On the whole, over the years I’ve managed to keep myself pretty well organized. As a child growing up I was always reorganizing my room: rearranging the order of books, folders, stationery, … everything! If it wasn’t nailed down I moved it. It’s probably inevitable that I should get a job working as an information architect!
A few friends have been urging me for months to blog about how my organizational method works for me, so here it is. But before I get onto that, here’s a little of the journey that led me to where I am.
A short history of organization
I always knew there was room for improvement. I’d adapt and improve my methods for filing documents, managing tasks, keeping a diary. At Selkirk High School I had my trusty school diary — when it wasn’t being stolen and scribbled on by Phil Graham — which recorded what I should be doing and when.
In 1989 I moved to St Andrews and I bought myself a cheapish Filofax clone, which I loved and cherished and packed full of useless stuff that probably made me less productive. But it did have tabs, and a lot of coloured paper — that’s got to count for something, surely.
In 1996 I bought my first Psion, a Siena 512KB. It was a life-saver: now I could keep everything in it, neatly organized. No more scribbling out entries, no more running out of contact sheets because everyone listed under “S” had moved and moved again.
My Psion became central to how I organized my life. And then I discovered that I could synchronize it with Schedule+, and then Microsoft Outlook 2000. The joys!
Fast forward to 2003 and you’ll find that Jane and I have just moved from Inverness to Edinburgh. I’m now working with two parishes and I’m beginning to panic. The organizational methods and techniques that I’ve evolved are now being stretched to the limit and I’m beginning to panic.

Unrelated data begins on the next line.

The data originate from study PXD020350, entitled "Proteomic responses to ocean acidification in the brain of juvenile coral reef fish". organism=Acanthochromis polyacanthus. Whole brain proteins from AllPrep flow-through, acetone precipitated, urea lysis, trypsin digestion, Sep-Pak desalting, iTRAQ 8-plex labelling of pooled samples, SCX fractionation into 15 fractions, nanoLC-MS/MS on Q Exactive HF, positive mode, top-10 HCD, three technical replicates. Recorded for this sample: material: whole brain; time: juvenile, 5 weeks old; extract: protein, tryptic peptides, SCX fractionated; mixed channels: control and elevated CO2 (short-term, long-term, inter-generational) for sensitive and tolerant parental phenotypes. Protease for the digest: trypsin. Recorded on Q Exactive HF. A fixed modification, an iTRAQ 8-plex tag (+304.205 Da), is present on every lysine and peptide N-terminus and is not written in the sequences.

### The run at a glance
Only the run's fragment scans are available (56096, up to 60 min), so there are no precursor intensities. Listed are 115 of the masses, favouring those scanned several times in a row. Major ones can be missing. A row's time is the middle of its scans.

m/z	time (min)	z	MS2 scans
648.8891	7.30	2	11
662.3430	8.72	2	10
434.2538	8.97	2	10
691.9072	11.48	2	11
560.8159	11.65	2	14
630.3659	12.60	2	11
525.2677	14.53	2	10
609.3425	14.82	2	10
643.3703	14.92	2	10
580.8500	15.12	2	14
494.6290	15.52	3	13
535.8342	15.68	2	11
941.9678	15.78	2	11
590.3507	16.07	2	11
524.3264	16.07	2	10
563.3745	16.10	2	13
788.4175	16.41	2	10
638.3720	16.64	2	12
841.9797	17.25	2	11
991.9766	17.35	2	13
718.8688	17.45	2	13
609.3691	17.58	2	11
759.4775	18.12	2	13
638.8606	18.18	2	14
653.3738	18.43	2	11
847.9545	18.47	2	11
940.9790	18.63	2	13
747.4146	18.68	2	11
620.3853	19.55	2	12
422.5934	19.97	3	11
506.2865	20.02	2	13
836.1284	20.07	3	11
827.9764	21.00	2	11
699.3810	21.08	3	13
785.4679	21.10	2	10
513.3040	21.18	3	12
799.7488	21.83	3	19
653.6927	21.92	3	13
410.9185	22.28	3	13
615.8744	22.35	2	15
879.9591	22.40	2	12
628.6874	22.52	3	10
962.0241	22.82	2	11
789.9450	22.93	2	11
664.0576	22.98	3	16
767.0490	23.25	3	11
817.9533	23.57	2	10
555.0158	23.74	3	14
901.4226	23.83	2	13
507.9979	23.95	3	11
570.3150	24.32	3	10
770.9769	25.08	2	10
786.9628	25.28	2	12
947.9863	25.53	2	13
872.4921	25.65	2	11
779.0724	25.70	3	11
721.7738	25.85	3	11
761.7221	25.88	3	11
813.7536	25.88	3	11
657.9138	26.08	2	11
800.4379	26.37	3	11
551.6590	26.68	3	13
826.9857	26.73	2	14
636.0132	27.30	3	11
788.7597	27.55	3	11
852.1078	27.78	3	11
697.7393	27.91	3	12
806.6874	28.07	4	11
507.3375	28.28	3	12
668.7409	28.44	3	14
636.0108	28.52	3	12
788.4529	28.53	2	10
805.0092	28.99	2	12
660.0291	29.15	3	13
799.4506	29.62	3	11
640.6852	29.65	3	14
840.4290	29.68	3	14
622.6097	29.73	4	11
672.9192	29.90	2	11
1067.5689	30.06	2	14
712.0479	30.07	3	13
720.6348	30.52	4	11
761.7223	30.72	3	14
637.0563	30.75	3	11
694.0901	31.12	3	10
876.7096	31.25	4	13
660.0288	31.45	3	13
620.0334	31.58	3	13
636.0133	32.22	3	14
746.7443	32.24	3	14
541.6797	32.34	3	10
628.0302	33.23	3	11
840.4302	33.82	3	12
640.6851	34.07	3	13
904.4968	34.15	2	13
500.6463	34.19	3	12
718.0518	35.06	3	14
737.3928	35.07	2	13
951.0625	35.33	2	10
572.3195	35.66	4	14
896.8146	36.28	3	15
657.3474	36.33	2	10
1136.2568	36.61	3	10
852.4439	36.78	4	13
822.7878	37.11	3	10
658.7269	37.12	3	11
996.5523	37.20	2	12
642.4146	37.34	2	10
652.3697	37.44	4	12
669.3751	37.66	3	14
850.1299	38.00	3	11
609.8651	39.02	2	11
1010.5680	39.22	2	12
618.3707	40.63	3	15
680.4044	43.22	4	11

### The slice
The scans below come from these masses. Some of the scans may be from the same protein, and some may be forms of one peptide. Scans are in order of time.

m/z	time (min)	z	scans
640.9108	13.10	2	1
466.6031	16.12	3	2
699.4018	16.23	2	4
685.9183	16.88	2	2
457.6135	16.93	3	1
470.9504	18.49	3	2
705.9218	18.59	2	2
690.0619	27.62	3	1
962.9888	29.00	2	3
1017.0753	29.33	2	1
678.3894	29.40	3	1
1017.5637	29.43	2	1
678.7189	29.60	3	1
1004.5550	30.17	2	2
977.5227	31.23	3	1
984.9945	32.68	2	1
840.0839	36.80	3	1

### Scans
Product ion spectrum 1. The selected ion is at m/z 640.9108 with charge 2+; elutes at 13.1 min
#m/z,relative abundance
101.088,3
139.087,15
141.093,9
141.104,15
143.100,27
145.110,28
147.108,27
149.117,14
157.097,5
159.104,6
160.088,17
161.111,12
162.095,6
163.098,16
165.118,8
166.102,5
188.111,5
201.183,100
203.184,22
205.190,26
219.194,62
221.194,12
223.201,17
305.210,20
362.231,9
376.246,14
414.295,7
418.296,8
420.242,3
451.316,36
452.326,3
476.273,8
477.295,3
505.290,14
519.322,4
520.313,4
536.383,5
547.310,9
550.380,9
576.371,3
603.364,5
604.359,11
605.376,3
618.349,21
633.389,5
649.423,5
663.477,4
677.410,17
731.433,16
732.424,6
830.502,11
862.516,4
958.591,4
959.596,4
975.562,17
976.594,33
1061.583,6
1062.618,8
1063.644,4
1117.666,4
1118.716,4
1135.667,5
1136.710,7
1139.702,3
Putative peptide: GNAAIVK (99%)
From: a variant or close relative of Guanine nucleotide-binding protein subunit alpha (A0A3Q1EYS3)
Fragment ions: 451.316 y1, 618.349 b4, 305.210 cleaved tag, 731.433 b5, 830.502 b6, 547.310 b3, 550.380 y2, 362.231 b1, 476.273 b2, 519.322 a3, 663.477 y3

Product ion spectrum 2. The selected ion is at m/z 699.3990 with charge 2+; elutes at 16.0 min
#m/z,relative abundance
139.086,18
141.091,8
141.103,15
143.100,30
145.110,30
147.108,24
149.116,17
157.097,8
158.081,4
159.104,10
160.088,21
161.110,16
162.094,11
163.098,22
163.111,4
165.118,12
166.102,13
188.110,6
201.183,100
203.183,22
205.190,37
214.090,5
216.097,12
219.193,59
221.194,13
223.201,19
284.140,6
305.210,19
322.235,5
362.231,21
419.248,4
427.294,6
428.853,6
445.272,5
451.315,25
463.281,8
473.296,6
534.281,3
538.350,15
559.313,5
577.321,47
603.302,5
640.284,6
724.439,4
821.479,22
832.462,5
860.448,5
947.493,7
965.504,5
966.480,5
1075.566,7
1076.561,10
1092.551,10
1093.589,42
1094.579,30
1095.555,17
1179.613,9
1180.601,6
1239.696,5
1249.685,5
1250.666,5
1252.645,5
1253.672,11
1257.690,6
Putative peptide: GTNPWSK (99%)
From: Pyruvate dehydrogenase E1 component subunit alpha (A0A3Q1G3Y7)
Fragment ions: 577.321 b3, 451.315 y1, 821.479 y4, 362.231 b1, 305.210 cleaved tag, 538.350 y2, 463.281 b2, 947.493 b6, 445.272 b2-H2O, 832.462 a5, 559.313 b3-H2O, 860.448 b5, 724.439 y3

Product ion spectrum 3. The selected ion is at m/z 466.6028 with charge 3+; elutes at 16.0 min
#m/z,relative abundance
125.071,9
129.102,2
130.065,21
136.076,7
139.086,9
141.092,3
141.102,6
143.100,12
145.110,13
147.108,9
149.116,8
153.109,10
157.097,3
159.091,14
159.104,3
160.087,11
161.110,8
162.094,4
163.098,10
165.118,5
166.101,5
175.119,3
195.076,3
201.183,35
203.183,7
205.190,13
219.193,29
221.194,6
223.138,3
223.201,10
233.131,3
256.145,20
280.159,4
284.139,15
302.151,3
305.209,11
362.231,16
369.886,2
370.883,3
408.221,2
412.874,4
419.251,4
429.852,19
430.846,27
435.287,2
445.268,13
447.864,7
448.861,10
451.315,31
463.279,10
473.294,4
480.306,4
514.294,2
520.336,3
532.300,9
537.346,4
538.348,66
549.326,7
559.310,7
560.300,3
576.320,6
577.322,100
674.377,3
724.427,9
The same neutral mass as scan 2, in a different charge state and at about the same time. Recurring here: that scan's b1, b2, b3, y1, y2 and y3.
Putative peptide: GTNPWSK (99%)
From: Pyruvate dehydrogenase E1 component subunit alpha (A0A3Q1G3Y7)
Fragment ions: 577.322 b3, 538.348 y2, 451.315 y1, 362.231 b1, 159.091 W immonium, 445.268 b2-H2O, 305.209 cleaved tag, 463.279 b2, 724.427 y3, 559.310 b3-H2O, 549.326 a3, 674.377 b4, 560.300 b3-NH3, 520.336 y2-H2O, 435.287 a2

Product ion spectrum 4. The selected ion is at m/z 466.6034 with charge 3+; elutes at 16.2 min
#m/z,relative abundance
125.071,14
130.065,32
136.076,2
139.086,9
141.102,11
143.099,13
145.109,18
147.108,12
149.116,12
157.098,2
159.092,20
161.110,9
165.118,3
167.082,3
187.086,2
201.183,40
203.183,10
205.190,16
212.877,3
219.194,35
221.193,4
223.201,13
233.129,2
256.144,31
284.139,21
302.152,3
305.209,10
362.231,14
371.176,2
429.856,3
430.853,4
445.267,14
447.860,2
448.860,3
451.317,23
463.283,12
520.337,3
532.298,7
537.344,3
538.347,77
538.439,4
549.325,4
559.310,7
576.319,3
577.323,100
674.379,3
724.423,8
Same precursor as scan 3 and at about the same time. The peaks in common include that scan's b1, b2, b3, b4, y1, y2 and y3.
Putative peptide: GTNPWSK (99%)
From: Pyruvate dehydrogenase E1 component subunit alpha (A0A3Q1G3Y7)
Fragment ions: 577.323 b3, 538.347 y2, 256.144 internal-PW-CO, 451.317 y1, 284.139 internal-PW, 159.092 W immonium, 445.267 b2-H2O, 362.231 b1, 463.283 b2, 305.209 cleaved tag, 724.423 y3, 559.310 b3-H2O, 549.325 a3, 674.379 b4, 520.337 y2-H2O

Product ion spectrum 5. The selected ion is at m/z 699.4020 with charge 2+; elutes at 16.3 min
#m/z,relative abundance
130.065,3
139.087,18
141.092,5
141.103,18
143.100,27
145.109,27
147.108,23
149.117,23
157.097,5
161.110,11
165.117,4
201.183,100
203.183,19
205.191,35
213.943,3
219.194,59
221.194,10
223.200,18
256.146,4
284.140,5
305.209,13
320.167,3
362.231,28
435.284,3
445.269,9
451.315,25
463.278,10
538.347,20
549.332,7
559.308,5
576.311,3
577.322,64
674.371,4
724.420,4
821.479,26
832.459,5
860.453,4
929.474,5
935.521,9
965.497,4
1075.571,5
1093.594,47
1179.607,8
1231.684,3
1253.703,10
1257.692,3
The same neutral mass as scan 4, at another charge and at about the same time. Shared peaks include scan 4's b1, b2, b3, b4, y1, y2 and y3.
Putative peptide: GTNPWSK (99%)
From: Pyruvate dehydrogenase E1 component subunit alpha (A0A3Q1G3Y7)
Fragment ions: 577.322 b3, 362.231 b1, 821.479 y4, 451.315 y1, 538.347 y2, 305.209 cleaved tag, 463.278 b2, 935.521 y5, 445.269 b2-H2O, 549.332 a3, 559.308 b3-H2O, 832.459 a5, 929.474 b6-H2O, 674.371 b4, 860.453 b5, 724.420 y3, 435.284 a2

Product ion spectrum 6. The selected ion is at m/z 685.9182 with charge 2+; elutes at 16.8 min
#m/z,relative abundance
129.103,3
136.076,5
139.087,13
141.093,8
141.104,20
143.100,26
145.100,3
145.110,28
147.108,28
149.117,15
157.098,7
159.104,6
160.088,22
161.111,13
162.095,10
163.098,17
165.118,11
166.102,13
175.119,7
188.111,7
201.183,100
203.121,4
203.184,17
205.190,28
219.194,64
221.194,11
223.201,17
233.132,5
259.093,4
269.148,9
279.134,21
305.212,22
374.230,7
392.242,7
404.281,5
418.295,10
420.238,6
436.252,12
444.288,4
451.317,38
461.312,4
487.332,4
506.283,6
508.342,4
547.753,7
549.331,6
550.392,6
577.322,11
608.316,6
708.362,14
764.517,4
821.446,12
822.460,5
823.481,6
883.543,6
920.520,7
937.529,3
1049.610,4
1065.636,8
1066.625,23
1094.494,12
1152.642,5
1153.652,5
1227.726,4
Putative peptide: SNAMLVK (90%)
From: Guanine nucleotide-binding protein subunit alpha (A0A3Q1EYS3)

Really beginning to panic. I just couldn’t keep on top of everything that I needed to do. I remember one morning where I was sitting at my desk in the study and my head was spinning. I had so much to do, but really didn’t know where to start.
I needed assistance, and I need it immediately.
Take Back Your Life
It’s a really fantastic book, that draws on David Allen’s Getting Things Done techniques but instead of notebooks and diaries and baskets McGhee advocates the use of Microsoft Outlook and a PDA. Works for me!
So this is what I do:
1. Collection points
From my blog post of 2005:
One of the first steps, McGhee says, is to work out how many collection points we use. That is, how many locations do you collect information and tasks from? I was amazed to discover that I had 28 different locations. I’ve now reduced this to eight, which is far more manageable.
Three years later and I now have four (give or take):
- Mobile phone/PDA
- Telephone/answering machine
Pretty much everything goes into my in-tray at home:
- all mail
- contents of my bag
- scribbled notes
- telephone messages
Really, whatever I need to deal with or sort or tidy away. It all gets dumped into my in-tray. It’s reassuring to know that anything that I’ve not processed yet goes into my in-tray, into the one location that is my main collection point.
At one point in Edinburgh I had no fewer than eight in-trays in my study. It was totally unmanageable.
You’ll notice that there are two in-tray stacks — the one on the left is mine, the one of the right is Jane’s. My in-tray has three levels:
- Post out
- Waiting for
Anything that doesn’t go into my in-tray goes directly into my PDA (O2 Xda Orbit running Windows Mobile 6) or into Outlook Tasks or Calendar — and since my PDA synchronizes with Outlook at both home and work everything ends up in Outlook.
So when I sit down to work out what I need to do I really have to look in only two locations:
- My in-tray
2. Processing my in-tray